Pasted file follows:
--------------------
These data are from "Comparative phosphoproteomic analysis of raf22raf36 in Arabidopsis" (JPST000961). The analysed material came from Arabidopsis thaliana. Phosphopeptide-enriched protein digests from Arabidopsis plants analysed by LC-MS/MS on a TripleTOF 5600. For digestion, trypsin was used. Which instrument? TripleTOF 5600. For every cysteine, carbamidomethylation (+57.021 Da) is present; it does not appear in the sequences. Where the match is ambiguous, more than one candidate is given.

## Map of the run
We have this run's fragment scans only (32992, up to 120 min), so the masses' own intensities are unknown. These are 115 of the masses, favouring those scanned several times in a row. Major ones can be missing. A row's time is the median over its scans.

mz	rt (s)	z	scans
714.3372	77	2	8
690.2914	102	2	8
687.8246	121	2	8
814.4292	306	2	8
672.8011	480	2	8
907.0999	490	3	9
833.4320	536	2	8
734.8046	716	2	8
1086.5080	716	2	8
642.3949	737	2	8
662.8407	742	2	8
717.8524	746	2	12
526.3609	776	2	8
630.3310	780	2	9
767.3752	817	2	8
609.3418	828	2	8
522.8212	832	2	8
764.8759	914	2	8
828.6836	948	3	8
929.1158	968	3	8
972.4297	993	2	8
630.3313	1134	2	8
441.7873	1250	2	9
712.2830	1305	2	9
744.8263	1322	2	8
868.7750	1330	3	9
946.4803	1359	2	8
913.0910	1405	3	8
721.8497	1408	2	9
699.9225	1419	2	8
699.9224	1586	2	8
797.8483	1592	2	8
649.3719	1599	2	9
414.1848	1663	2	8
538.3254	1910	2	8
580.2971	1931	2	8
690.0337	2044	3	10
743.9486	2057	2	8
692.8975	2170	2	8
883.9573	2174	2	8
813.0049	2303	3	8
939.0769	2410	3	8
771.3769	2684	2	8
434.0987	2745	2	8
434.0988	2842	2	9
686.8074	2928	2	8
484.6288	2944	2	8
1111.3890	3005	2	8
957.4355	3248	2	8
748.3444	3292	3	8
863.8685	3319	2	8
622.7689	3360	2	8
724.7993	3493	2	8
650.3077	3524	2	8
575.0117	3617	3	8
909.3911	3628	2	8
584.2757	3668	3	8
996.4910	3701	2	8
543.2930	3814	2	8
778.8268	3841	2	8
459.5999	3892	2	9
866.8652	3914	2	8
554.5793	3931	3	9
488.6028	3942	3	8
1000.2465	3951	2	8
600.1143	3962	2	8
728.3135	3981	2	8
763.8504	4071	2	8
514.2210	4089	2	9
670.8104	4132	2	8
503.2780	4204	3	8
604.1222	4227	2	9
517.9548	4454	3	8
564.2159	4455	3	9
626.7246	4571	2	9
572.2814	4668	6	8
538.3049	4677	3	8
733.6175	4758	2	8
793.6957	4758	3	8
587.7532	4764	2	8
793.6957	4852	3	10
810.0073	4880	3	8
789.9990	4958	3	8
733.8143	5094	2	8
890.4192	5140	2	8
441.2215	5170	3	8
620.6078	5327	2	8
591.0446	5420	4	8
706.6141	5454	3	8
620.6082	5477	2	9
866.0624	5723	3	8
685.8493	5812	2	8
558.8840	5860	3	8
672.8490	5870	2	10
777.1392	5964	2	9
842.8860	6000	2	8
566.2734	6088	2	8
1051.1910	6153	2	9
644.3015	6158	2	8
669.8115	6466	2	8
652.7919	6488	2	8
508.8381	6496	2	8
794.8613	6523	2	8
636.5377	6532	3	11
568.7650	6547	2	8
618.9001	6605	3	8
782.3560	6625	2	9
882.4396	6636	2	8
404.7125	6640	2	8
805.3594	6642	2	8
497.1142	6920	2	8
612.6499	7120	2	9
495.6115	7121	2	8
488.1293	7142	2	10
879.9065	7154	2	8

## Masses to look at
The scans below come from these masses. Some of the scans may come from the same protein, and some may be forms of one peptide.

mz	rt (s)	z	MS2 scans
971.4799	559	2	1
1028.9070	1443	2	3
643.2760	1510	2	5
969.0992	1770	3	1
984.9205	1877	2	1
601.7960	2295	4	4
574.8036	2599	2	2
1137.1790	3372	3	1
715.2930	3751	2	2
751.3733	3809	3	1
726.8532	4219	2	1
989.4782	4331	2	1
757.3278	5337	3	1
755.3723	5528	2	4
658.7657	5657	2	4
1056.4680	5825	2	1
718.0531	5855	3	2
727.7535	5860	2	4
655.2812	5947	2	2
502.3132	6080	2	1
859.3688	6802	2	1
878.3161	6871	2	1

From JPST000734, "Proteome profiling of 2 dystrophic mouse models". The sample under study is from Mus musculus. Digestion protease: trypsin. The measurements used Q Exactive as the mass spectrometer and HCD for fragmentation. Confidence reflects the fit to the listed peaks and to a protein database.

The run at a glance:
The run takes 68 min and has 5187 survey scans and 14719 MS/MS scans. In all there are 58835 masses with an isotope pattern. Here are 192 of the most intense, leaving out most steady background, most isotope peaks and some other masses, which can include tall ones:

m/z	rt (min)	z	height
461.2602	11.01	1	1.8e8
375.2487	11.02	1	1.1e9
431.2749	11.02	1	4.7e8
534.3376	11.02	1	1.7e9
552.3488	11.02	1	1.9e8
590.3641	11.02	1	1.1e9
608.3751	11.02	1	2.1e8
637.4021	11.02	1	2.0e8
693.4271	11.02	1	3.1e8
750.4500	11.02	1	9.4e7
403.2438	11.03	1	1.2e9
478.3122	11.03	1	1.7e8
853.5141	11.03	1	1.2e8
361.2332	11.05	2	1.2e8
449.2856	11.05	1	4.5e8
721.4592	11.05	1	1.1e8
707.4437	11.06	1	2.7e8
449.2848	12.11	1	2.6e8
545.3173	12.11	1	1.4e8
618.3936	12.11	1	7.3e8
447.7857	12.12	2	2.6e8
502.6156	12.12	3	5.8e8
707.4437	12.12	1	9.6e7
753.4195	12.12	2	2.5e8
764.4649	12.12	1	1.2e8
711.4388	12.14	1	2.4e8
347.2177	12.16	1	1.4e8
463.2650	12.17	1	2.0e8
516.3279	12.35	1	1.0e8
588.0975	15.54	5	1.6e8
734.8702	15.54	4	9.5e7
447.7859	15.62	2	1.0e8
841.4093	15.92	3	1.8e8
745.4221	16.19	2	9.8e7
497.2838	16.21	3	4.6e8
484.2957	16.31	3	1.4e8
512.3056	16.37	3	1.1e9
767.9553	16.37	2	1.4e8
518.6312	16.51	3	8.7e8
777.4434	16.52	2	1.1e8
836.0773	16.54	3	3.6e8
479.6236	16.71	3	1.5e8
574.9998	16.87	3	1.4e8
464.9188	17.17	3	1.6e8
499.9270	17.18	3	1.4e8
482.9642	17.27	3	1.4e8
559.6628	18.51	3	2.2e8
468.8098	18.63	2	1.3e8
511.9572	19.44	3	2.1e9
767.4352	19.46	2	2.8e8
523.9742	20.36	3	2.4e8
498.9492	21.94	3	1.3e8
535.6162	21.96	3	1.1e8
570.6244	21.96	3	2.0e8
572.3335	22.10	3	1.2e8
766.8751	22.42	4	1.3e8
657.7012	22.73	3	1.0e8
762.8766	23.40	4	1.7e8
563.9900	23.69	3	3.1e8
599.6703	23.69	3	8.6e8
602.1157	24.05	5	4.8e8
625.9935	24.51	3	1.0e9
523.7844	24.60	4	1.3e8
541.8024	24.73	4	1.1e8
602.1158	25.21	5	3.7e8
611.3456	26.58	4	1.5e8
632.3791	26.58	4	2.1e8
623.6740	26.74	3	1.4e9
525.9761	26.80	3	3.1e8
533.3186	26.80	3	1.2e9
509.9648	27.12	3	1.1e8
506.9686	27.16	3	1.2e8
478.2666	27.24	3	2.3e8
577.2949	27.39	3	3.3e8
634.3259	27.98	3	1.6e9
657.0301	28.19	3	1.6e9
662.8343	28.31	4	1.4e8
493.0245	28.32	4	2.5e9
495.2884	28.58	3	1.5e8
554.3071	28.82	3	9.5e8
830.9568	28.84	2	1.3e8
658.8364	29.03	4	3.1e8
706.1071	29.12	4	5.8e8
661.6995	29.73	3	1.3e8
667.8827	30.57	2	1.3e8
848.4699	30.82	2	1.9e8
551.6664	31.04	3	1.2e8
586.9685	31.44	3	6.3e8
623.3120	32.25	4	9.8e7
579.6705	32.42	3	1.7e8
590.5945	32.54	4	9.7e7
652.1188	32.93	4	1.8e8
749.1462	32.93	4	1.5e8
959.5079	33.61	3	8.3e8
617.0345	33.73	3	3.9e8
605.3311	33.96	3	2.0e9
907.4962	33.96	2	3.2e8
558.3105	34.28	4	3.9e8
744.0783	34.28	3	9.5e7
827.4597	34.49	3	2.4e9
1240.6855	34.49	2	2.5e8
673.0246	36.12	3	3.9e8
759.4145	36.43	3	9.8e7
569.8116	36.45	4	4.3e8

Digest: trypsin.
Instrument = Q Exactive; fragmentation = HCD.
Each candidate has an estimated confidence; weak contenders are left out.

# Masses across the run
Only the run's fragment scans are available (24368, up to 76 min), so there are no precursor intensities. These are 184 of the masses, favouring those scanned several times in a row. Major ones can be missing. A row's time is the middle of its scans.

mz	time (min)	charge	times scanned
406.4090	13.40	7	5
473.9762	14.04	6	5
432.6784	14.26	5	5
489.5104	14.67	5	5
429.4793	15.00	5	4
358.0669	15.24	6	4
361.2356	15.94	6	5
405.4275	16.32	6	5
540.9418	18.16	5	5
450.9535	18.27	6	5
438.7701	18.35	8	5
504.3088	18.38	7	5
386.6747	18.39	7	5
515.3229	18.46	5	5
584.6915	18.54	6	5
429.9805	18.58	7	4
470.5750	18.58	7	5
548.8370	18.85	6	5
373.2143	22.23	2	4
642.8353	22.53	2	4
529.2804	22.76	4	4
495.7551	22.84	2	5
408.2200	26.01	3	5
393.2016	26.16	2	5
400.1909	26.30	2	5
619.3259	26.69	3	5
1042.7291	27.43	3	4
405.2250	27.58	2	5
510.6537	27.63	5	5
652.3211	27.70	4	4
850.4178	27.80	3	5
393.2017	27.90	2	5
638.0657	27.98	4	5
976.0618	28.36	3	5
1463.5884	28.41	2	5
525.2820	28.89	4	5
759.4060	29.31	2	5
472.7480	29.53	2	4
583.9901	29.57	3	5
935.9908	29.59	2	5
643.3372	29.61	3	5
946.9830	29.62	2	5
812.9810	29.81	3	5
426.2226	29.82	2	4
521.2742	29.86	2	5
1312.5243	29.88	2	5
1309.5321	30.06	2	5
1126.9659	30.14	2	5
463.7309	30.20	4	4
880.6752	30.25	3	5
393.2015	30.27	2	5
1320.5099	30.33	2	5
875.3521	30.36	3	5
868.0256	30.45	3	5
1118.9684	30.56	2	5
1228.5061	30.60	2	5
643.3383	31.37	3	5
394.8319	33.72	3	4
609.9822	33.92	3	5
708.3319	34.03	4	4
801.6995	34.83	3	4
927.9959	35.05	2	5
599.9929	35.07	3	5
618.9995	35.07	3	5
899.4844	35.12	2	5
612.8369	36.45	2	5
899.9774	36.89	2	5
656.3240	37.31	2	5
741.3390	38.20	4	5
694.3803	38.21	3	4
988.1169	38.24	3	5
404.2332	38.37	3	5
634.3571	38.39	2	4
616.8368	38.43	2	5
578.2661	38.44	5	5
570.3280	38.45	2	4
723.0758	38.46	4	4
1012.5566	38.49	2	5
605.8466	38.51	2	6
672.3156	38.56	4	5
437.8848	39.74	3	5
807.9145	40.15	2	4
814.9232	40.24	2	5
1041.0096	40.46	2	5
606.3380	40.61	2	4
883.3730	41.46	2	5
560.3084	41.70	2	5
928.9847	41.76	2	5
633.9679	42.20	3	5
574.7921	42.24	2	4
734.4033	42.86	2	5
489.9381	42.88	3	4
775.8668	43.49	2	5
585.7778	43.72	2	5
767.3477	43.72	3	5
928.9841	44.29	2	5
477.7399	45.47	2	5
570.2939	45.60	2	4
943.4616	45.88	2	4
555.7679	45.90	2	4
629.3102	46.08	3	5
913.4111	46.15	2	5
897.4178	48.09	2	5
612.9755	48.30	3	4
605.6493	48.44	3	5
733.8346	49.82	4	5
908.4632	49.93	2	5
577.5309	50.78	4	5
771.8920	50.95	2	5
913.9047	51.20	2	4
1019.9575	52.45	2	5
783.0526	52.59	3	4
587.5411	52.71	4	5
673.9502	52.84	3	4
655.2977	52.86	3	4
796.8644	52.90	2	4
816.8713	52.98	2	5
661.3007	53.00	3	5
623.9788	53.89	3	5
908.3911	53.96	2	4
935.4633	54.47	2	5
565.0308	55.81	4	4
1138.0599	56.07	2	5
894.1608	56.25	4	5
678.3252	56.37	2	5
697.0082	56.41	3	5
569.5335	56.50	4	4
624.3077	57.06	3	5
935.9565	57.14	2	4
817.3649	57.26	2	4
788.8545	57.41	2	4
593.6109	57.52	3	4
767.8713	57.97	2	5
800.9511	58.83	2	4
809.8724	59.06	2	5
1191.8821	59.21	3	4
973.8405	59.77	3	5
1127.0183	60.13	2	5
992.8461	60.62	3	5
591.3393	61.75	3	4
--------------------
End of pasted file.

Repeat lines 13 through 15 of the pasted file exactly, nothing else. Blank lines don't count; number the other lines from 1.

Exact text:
1086.5080	716	2	8
642.3949	737	2	8
662.8407	742	2	8